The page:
♦ Unsubstantiated results: Because they’re limited to what they’ve been trained on, purely statistical methods are prone to “create some sentences that invent stuff,” Walckenaer revealed. This issue can be acute for NLG deployments. “While working with banks, while working with pharma companies, while automating the writing of regulatory reports, you cannot afford these mistakes,” Walckenaer added. “It has to be perfect, auditable, and traceable.”

Rules-based systems

Granted, there are numerous use cases in which the imperfections of purely statistical techniques don’t compromise business value. Segovia referenced their utility for “translation mechanisms in English that deliver that to another language.” Customer-facing chatbots are another example, along with forms of intelligent document processing (IDP) that render what Automation Anywhere CTO Prince Kohli called a “layout vocabulary that says for a tax form, it has these fields, this is what they look like, and with a high degree of confidence, we can extract what the person who wrote in it is trying to say.”

However, for mission-critical applications involving cognitive search, healthcare billing, and regulatory compliance, “You need a rule-based approach if you want to have the correct answer,” Aasman commented. “You cannot have 80% right in a contract. That would be a legal fest for lawyers.” Because it’s predicated on rules, this non-statistical form of AI is inherently explainable. Consequently, multiple NLG vendors use this approach for crafting narratives “so that we can be absolutely sure that what we write is traceable and can be used with confidence in highly regulated industries,” Walckenaer remarked.

Symbolic AI

Rules-based techniques are integral to symbolic reasoning, which is also known as symbolic AI. This methodology “is more traditional NLP ,” Kohli said. “It requires you to build a vocabulary and to build a domain model for that vocabulary.” More importantly, perhaps, it involves the use of taxonomies, whose hierarchies of definitions become the basis (or symbols) upon which systems reason when analyzing text. Such constructs are pivotal for enabling machines to understand and “find words by their synonyms and by their categories,” Aasman mentioned. These capabilities power use cases such as intelligent document search. Taxonomies typify the human-curated knowledge that’s core to symbolic AI and knowledge management. However, organizations can expedite the curation of that knowledge with statistical AI techniques involving these components:

♦ BERT: BioBERT is a variation of BERT specifically adapted to the biomedical field. For text analytics applications in this domain, BioBERT is useful “to extract the important words out of the text,” Aasman observed. This information can springboard use cases for input- ting accurate billing codes based on descriptions of diagnoses or treatments patients undergo.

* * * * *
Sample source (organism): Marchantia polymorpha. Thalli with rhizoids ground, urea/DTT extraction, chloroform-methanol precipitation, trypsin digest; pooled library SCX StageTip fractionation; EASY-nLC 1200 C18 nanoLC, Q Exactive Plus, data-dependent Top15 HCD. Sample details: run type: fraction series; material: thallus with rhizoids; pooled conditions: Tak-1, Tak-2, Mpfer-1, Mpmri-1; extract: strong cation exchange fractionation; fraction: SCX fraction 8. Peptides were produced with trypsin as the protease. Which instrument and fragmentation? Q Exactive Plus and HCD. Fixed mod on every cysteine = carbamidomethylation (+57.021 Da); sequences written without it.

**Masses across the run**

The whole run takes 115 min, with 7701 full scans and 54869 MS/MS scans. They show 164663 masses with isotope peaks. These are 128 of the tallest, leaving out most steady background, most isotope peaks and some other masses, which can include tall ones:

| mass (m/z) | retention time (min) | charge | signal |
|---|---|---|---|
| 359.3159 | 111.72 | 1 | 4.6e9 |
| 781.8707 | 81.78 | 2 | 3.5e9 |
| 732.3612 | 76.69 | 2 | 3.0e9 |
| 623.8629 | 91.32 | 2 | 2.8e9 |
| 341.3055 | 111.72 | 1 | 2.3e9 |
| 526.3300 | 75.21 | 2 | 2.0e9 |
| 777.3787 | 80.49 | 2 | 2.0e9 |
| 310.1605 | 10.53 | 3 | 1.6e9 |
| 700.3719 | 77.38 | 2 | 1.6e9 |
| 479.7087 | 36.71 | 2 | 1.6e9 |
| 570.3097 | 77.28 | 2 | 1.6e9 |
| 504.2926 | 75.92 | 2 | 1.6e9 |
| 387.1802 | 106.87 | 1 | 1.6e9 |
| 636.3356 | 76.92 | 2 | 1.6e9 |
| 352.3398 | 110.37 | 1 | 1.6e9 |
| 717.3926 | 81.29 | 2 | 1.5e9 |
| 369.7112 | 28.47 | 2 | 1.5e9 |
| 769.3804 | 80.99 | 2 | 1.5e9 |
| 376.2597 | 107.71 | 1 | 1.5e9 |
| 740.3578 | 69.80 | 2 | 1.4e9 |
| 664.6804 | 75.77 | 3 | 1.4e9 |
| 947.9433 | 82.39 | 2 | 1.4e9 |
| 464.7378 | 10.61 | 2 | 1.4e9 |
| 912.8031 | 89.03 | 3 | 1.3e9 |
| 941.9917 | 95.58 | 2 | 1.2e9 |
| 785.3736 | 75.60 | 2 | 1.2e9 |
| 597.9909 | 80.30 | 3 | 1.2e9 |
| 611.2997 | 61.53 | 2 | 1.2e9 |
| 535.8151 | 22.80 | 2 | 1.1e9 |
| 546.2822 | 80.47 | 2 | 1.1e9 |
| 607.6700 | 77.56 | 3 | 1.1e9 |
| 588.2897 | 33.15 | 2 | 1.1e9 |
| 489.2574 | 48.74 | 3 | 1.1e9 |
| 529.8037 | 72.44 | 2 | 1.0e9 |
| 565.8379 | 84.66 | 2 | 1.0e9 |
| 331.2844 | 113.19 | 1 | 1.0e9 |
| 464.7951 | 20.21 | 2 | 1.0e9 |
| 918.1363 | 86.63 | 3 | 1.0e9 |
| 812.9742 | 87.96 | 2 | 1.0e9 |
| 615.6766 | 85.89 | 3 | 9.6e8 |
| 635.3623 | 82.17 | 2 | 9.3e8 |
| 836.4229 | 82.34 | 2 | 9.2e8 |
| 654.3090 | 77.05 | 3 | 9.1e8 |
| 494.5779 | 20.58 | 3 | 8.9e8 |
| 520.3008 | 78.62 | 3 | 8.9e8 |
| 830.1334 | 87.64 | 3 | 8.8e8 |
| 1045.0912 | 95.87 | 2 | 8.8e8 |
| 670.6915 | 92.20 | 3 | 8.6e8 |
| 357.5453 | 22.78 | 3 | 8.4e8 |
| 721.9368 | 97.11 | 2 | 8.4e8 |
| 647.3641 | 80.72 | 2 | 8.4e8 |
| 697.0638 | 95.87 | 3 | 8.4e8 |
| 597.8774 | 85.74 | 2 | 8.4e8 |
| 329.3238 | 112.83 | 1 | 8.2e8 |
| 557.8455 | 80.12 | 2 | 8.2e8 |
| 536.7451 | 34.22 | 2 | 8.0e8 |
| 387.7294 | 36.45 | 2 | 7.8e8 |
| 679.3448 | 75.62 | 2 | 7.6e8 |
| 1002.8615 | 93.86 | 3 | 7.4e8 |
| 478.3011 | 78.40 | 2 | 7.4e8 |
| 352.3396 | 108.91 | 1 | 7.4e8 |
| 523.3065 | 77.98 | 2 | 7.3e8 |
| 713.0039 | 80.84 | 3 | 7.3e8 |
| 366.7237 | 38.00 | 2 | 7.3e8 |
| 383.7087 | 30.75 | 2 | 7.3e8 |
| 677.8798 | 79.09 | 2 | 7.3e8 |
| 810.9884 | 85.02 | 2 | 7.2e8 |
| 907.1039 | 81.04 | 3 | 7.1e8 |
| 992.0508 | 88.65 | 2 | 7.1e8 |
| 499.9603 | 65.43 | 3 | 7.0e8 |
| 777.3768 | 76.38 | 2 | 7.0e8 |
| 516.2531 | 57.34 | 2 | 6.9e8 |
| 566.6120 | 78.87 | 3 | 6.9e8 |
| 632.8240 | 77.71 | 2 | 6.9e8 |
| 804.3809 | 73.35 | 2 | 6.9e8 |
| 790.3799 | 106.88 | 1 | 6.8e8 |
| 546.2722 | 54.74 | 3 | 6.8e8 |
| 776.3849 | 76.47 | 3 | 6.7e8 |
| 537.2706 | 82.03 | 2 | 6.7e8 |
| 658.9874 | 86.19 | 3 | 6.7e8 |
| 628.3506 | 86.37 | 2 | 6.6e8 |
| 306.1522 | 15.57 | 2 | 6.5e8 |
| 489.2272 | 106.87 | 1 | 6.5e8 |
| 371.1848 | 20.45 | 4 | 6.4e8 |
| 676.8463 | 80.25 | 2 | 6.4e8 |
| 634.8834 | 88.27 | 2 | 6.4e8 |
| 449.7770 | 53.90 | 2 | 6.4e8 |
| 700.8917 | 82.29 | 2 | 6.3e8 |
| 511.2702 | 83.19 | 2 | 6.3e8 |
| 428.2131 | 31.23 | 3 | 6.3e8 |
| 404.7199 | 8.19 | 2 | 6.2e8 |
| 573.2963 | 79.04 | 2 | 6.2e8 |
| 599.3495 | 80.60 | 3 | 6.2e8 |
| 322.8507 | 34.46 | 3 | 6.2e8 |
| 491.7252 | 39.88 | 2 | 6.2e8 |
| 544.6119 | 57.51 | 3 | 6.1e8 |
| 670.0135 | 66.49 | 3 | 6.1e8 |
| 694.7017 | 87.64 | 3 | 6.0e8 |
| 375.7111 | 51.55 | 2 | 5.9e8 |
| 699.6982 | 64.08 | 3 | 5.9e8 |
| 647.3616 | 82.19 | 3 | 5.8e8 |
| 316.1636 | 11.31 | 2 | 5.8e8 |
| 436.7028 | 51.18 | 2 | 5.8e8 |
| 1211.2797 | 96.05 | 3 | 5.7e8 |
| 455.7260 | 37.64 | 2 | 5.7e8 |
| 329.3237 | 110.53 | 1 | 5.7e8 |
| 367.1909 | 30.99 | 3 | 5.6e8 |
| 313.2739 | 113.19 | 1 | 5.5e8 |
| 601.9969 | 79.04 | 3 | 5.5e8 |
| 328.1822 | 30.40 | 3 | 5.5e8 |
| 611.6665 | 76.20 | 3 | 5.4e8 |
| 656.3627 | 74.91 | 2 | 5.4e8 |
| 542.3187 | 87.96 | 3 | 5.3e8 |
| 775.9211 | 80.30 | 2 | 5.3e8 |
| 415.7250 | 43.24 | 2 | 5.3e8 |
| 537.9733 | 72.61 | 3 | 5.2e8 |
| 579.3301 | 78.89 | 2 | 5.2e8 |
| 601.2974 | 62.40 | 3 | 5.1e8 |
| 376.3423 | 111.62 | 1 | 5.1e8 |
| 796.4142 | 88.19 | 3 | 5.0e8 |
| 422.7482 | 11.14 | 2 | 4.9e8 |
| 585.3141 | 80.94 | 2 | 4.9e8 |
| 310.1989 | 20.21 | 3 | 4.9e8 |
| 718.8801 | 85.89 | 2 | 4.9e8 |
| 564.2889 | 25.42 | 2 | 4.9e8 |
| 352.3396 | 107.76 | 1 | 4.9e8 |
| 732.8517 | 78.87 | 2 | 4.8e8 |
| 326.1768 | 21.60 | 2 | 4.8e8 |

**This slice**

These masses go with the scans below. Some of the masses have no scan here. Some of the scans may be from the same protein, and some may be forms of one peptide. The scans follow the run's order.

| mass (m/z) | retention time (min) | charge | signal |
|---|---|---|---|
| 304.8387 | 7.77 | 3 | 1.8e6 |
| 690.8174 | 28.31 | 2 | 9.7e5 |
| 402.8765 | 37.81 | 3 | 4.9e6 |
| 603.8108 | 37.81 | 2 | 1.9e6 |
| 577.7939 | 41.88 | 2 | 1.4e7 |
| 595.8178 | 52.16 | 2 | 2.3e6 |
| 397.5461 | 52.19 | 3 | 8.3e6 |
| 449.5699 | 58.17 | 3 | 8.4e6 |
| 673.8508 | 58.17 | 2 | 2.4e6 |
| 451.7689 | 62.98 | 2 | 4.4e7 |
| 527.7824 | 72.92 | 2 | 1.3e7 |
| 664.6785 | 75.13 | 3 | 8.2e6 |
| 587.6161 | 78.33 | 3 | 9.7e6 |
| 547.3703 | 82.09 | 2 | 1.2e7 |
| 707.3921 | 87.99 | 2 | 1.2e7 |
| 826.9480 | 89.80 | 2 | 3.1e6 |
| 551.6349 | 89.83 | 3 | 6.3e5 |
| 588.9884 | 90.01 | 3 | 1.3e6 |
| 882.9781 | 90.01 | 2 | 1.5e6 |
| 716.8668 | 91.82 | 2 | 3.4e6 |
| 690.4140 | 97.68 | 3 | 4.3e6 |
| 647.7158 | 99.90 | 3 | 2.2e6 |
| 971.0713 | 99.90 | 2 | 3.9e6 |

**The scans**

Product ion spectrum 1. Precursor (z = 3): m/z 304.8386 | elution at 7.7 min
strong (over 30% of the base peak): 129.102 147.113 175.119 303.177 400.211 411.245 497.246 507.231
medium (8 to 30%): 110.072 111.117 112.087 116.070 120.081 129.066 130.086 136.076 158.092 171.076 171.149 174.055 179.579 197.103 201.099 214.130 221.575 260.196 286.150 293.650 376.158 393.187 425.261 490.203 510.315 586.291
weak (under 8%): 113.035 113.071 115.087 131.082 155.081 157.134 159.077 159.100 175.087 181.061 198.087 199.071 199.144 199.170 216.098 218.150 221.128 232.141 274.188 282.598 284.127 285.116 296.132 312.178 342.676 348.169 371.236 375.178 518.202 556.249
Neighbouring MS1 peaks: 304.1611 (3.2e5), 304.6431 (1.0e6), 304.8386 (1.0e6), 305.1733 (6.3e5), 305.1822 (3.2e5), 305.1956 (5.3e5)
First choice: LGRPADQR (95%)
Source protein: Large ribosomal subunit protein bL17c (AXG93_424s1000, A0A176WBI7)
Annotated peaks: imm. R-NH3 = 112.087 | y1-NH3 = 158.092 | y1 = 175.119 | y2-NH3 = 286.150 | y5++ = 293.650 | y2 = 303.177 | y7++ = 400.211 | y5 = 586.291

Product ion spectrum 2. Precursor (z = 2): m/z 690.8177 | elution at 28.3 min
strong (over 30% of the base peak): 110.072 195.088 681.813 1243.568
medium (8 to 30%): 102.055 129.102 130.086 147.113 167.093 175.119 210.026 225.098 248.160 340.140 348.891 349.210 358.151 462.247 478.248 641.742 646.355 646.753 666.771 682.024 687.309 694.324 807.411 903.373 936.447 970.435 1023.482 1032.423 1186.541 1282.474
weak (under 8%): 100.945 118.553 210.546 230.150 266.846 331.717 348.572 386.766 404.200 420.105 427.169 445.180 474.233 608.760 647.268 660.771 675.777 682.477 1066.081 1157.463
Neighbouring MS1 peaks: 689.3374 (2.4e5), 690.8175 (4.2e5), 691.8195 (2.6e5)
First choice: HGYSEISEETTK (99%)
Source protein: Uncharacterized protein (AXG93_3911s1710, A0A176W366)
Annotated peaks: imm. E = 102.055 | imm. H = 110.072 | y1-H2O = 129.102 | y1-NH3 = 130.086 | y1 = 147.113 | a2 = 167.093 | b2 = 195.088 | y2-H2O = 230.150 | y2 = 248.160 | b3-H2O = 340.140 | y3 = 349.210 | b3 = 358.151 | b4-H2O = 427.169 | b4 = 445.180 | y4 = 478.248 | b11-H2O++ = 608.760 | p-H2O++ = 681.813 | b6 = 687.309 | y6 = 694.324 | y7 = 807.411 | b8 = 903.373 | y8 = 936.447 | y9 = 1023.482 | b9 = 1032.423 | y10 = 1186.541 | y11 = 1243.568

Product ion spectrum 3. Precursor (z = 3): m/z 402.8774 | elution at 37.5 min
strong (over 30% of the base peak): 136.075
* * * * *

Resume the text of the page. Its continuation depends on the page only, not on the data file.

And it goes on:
♦ GPT-3: This statistical AI approach can significantly hasten the time required to write rules pertaining to a specific text analytics application. “Rules-writing is time-consuming, but with GPT-3, you can do it 10 times as fast as before,” Aasman said.

♦ Additional deep learning techniques: A variety of deep learning approaches, including contrastive learning and manifold layout techniques, can analyze a corpus to populate a knowledge graph used for NLU or NLG with entities, terms, and concepts. “We are actually mixing machine learning for what we call knowledge-based creation to learn a subject or a segment,” Walckenaer said.

Domain models

The semantic clarity of rules-based systems, particularly when they’re expedited using some of the foregoing advanced machine learning techniques, is what gives these systems higher accuracy levels for text analytics than those just involving statistical methods. “Using taxonomies, regular expressions, excluding words, including words, and processing entire vocabularies or training models is great,” Segovia acknowledged. Of equal importance is a subject area model, which, Aasman mentioned, GPT-3 lacks, that works in tandem with taxonomies to flesh out knowledge of a particular domain such as finance, supply chain management, or even an organization’s “tribal knowledge” in those or other areas. Some of the conversational AI capabilities Good alluded to benefit from such models too.

“You build a data model, then our analytics engine can adjust that model and we can apply AI on top of that to have conversational analytics,” Good commented. With this approach, the underlying analytics engine can make intelligent inferences about terms (in users’ questions) which users can then refine by inputting business logic, rules, and taxonomies. Time-to-value is a capital advantage of this method. “You can start using it right away and iterate on it,” Good said. According to Aasman, the domain models—also known as ontologies—“describe objects as objects that have a set of attributes.” The nomenclature for the objects themselves is specified in the taxonomy. However, the domain model is where organizations denote what the objects actually are by “describing all the features that are important for them,” Aasman indicated. To that end, it represents a department or organization’s cosmology or “world view” of that subject.

Digital agents